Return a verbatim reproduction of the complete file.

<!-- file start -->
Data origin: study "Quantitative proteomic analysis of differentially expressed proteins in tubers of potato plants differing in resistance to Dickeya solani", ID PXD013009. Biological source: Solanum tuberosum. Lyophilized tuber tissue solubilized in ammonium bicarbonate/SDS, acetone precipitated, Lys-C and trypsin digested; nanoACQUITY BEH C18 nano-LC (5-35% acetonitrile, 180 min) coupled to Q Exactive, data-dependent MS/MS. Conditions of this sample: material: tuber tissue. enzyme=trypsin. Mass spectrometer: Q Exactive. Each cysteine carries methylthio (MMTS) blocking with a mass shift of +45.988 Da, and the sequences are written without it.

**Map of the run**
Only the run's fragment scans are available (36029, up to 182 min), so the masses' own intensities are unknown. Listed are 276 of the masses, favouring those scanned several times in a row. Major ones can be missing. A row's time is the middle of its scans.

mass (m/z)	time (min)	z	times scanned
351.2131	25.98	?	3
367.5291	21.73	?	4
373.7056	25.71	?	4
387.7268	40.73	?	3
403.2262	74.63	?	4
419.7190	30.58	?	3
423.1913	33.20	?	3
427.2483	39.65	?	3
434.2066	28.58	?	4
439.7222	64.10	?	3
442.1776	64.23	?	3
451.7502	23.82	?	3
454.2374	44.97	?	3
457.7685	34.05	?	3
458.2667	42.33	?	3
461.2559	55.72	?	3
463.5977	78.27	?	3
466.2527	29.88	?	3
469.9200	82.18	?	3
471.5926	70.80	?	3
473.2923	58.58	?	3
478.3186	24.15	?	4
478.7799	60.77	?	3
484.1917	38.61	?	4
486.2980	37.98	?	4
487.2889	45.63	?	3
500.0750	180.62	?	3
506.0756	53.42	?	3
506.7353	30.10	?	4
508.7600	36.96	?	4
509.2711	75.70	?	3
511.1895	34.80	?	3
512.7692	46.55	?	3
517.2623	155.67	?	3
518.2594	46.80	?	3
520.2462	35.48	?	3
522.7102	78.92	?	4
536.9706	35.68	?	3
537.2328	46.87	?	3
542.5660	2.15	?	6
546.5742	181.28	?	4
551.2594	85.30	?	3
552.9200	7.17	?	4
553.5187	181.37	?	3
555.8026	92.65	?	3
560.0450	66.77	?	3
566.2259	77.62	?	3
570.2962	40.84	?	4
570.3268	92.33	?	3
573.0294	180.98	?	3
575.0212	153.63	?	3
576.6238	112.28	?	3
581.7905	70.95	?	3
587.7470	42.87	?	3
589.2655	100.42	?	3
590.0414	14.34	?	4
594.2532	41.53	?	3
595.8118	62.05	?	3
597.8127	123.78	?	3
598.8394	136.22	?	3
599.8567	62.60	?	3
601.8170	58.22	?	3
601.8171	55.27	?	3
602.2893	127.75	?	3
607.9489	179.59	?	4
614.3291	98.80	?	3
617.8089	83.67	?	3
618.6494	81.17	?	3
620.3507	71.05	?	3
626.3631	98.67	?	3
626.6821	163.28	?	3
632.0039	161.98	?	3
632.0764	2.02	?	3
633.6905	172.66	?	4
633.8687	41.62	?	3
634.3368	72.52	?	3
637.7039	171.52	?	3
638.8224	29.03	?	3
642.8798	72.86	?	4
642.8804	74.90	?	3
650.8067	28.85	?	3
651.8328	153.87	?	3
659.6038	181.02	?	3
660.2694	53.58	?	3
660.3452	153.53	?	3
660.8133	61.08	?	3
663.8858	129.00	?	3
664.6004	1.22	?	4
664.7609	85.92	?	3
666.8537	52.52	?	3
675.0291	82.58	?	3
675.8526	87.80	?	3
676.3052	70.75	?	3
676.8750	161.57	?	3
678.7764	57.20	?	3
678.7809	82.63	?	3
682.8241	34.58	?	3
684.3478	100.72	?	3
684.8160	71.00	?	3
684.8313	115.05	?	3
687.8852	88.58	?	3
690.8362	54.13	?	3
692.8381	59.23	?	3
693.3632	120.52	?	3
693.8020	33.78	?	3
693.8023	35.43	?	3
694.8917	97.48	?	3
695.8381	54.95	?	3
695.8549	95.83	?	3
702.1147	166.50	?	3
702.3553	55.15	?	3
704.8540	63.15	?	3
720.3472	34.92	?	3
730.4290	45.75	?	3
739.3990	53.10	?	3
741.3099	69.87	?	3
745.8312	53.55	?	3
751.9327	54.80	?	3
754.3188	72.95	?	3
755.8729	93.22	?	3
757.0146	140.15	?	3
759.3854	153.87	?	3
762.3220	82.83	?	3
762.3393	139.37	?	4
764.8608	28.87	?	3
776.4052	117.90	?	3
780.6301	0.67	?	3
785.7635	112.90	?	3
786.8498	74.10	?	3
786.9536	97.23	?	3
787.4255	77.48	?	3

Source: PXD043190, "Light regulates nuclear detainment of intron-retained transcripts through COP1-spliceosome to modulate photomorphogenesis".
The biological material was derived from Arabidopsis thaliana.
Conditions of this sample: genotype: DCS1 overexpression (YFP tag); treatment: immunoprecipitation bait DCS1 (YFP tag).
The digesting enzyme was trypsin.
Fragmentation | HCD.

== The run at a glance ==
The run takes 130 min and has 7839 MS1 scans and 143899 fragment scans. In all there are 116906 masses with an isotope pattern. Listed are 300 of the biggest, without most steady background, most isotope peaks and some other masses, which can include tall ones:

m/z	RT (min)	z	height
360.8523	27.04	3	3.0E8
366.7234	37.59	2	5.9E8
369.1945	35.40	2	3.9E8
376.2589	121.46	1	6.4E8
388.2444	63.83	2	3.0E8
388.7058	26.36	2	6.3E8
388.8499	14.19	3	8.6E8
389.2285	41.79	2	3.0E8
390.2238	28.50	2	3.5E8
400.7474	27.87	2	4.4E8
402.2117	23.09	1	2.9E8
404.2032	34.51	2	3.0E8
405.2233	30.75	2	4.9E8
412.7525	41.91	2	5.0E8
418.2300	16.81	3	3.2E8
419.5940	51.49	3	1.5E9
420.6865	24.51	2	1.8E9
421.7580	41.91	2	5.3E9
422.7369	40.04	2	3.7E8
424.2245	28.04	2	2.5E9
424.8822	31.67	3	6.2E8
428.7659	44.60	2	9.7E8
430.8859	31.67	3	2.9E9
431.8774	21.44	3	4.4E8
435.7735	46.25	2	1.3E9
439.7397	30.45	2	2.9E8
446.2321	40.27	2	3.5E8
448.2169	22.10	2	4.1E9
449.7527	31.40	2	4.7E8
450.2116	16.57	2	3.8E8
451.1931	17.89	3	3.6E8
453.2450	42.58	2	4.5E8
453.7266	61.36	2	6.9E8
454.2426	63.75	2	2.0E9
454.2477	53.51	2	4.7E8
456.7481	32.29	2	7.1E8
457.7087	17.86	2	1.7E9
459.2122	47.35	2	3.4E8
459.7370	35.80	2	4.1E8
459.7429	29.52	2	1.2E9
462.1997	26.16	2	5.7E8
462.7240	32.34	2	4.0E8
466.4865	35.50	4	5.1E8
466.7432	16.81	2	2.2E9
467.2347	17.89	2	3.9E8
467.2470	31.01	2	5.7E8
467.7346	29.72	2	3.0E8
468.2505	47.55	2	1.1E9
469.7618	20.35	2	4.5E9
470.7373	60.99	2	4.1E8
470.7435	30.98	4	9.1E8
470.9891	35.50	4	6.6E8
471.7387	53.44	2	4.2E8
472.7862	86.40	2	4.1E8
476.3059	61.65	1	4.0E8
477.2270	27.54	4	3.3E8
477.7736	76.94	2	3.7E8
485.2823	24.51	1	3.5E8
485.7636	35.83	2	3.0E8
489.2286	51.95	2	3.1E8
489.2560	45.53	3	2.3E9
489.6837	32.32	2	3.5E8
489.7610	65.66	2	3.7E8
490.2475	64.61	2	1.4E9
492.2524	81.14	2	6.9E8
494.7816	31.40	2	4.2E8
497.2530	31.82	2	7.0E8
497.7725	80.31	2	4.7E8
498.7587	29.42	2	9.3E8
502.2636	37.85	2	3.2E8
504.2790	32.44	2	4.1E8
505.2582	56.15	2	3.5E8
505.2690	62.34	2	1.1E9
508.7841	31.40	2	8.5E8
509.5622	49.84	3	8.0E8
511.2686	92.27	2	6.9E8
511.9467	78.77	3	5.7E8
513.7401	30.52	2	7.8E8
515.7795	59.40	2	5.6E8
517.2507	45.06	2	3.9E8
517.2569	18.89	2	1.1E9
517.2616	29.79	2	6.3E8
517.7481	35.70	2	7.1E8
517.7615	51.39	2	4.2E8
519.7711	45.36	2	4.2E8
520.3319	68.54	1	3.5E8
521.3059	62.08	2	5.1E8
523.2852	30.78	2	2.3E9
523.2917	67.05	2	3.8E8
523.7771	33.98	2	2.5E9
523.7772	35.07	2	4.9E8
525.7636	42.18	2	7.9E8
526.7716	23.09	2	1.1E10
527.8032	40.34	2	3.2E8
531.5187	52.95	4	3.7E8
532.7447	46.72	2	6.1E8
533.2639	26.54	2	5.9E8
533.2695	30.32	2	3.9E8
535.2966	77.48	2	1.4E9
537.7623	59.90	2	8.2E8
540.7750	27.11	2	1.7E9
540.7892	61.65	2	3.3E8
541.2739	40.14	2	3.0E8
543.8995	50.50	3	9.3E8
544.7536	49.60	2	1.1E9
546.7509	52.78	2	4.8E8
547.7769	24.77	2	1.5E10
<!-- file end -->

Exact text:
Data origin: study "Quantitative proteomic analysis of differentially expressed proteins in tubers of potato plants differing in resistance to Dickeya solani", ID PXD013009. Biological source: Solanum tuberosum. Lyophilized tuber tissue solubilized in ammonium bicarbonate/SDS, acetone precipitated, Lys-C and trypsin digested; nanoACQUITY BEH C18 nano-LC (5-35% acetonitrile, 180 min) coupled to Q Exactive, data-dependent MS/MS. Conditions of this sample: material: tuber tissue. enzyme=trypsin. Mass spectrometer: Q Exactive. Each cysteine carries methylthio (MMTS) blocking with a mass shift of +45.988 Da, and the sequences are written without it.

**Map of the run**
Only the run's fragment scans are available (36029, up to 182 min), so the masses' own intensities are unknown. Listed are 276 of the masses, favouring those scanned several times in a row. Major ones can be missing. A row's time is the middle of its scans.

mass (m/z)	time (min)	z	times scanned
351.2131	25.98	?	3
367.5291	21.73	?	4
373.7056	25.71	?	4
387.7268	40.73	?	3
403.2262	74.63	?	4
419.7190	30.58	?	3
423.1913	33.20	?	3
427.2483	39.65	?	3
434.2066	28.58	?	4
439.7222	64.10	?	3
442.1776	64.23	?	3
451.7502	23.82	?	3
454.2374	44.97	?	3
457.7685	34.05	?	3
458.2667	42.33	?	3
461.2559	55.72	?	3
463.5977	78.27	?	3
466.2527	29.88	?	3
469.9200	82.18	?	3
471.5926	70.80	?	3
473.2923	58.58	?	3
478.3186	24.15	?	4
478.7799	60.77	?	3
484.1917	38.61	?	4
486.2980	37.98	?	4
487.2889	45.63	?	3
500.0750	180.62	?	3
506.0756	53.42	?	3
506.7353	30.10	?	4
508.7600	36.96	?	4
509.2711	75.70	?	3
511.1895	34.80	?	3
512.7692	46.55	?	3
517.2623	155.67	?	3
518.2594	46.80	?	3
520.2462	35.48	?	3
522.7102	78.92	?	4
536.9706	35.68	?	3
537.2328	46.87	?	3
542.5660	2.15	?	6
546.5742	181.28	?	4
551.2594	85.30	?	3
552.9200	7.17	?	4
553.5187	181.37	?	3
555.8026	92.65	?	3
560.0450	66.77	?	3
566.2259	77.62	?	3
570.2962	40.84	?	4
570.3268	92.33	?	3
573.0294	180.98	?	3
575.0212	153.63	?	3
576.6238	112.28	?	3
581.7905	70.95	?	3
587.7470	42.87	?	3
589.2655	100.42	?	3
590.0414	14.34	?	4
594.2532	41.53	?	3
595.8118	62.05	?	3
597.8127	123.78	?	3
598.8394	136.22	?	3
599.8567	62.60	?	3
601.8170	58.22	?	3
601.8171	55.27	?	3
602.2893	127.75	?	3
607.9489	179.59	?	4
614.3291	98.80	?	3
617.8089	83.67	?	3
618.6494	81.17	?	3
620.3507	71.05	?	3
626.3631	98.67	?	3
626.6821	163.28	?	3
632.0039	161.98	?	3
632.0764	2.02	?	3
633.6905	172.66	?	4
633.8687	41.62	?	3
634.3368	72.52	?	3
637.7039	171.52	?	3
638.8224	29.03	?	3
642.8798	72.86	?	4
642.8804	74.90	?	3
650.8067	28.85	?	3
651.8328	153.87	?	3
659.6038	181.02	?	3
660.2694	53.58	?	3
660.3452	153.53	?	3
660.8133	61.08	?	3
663.8858	129.00	?	3
664.6004	1.22	?	4
664.7609	85.92	?	3
666.8537	52.52	?	3
675.0291	82.58	?	3
675.8526	87.80	?	3
676.3052	70.75	?	3
676.8750	161.57	?	3
678.7764	57.20	?	3
678.7809	82.63	?	3
682.8241	34.58	?	3
684.3478	100.72	?	3
684.8160	71.00	?	3
684.8313	115.05	?	3
687.8852	88.58	?	3
690.8362	54.13	?	3
692.8381	59.23	?	3
693.3632	120.52	?	3
693.8020	33.78	?	3
693.8023	35.43	?	3
694.8917	97.48	?	3
695.8381	54.95	?	3
695.8549	95.83	?	3
702.1147	166.50	?	3
702.3553	55.15	?	3
704.8540	63.15	?	3
720.3472	34.92	?	3
730.4290	45.75	?	3
739.3990	53.10	?	3
741.3099	69.87	?	3
745.8312	53.55	?	3
751.9327	54.80	?	3
754.3188	72.95	?	3
755.8729	93.22	?	3
757.0146	140.15	?	3
759.3854	153.87	?	3
762.3220	82.83	?	3
762.3393	139.37	?	4
764.8608	28.87	?	3
776.4052	117.90	?	3
780.6301	0.67	?	3
785.7635	112.90	?	3
786.8498	74.10	?	3
786.9536	97.23	?	3
787.4255	77.48	?	3

Source: PXD043190, "Light regulates nuclear detainment of intron-retained transcripts through COP1-spliceosome to modulate photomorphogenesis".
The biological material was derived from Arabidopsis thaliana.
Conditions of this sample: genotype: DCS1 overexpression (YFP tag); treatment: immunoprecipitation bait DCS1 (YFP tag).
The digesting enzyme was trypsin.
Fragmentation | HCD.

== The run at a glance ==
The run takes 130 min and has 7839 MS1 scans and 143899 fragment scans. In all there are 116906 masses with an isotope pattern. Listed are 300 of the biggest, without most steady background, most isotope peaks and some other masses, which can include tall ones:

m/z	RT (min)	z	height
360.8523	27.04	3	3.0E8
366.7234	37.59	2	5.9E8
369.1945	35.40	2	3.9E8
376.2589	121.46	1	6.4E8
388.2444	63.83	2	3.0E8
388.7058	26.36	2	6.3E8
388.8499	14.19	3	8.6E8
389.2285	41.79	2	3.0E8
390.2238	28.50	2	3.5E8
400.7474	27.87	2	4.4E8
402.2117	23.09	1	2.9E8
404.2032	34.51	2	3.0E8
405.2233	30.75	2	4.9E8
412.7525	41.91	2	5.0E8
418.2300	16.81	3	3.2E8
419.5940	51.49	3	1.5E9
420.6865	24.51	2	1.8E9
421.7580	41.91	2	5.3E9
422.7369	40.04	2	3.7E8
424.2245	28.04	2	2.5E9
424.8822	31.67	3	6.2E8
428.7659	44.60	2	9.7E8
430.8859	31.67	3	2.9E9
431.8774	21.44	3	4.4E8
435.7735	46.25	2	1.3E9
439.7397	30.45	2	2.9E8
446.2321	40.27	2	3.5E8
448.2169	22.10	2	4.1E9
449.7527	31.40	2	4.7E8
450.2116	16.57	2	3.8E8
451.1931	17.89	3	3.6E8
453.2450	42.58	2	4.5E8
453.7266	61.36	2	6.9E8
454.2426	63.75	2	2.0E9
454.2477	53.51	2	4.7E8
456.7481	32.29	2	7.1E8
457.7087	17.86	2	1.7E9
459.2122	47.35	2	3.4E8
459.7370	35.80	2	4.1E8
459.7429	29.52	2	1.2E9
462.1997	26.16	2	5.7E8
462.7240	32.34	2	4.0E8
466.4865	35.50	4	5.1E8
466.7432	16.81	2	2.2E9
467.2347	17.89	2	3.9E8
467.2470	31.01	2	5.7E8
467.7346	29.72	2	3.0E8
468.2505	47.55	2	1.1E9
469.7618	20.35	2	4.5E9
470.7373	60.99	2	4.1E8
470.7435	30.98	4	9.1E8
470.9891	35.50	4	6.6E8
471.7387	53.44	2	4.2E8
472.7862	86.40	2	4.1E8
476.3059	61.65	1	4.0E8
477.2270	27.54	4	3.3E8
477.7736	76.94	2	3.7E8
485.2823	24.51	1	3.5E8
485.7636	35.83	2	3.0E8
489.2286	51.95	2	3.1E8
489.2560	45.53	3	2.3E9
489.6837	32.32	2	3.5E8
489.7610	65.66	2	3.7E8
490.2475	64.61	2	1.4E9
492.2524	81.14	2	6.9E8
494.7816	31.40	2	4.2E8
497.2530	31.82	2	7.0E8
497.7725	80.31	2	4.7E8
498.7587	29.42	2	9.3E8
502.2636	37.85	2	3.2E8
504.2790	32.44	2	4.1E8
505.2582	56.15	2	3.5E8
505.2690	62.34	2	1.1E9
508.7841	31.40	2	8.5E8
509.5622	49.84	3	8.0E8
511.2686	92.27	2	6.9E8
511.9467	78.77	3	5.7E8
513.7401	30.52	2	7.8E8
515.7795	59.40	2	5.6E8
517.2507	45.06	2	3.9E8
517.2569	18.89	2	1.1E9
517.2616	29.79	2	6.3E8
517.7481	35.70	2	7.1E8
517.7615	51.39	2	4.2E8
519.7711	45.36	2	4.2E8
520.3319	68.54	1	3.5E8
521.3059	62.08	2	5.1E8
523.2852	30.78	2	2.3E9
523.2917	67.05	2	3.8E8
523.7771	33.98	2	2.5E9
523.7772	35.07	2	4.9E8
525.7636	42.18	2	7.9E8
526.7716	23.09	2	1.1E10
527.8032	40.34	2	3.2E8
531.5187	52.95	4	3.7E8
532.7447	46.72	2	6.1E8
533.2639	26.54	2	5.9E8
533.2695	30.32	2	3.9E8
535.2966	77.48	2	1.4E9
537.7623	59.90	2	8.2E8
540.7750	27.11	2	1.7E9
540.7892	61.65	2	3.3E8
541.2739	40.14	2	3.0E8
543.8995	50.50	3	9.3E8
544.7536	49.60	2	1.1E9
546.7509	52.78	2	4.8E8
547.7769	24.77	2	1.5E10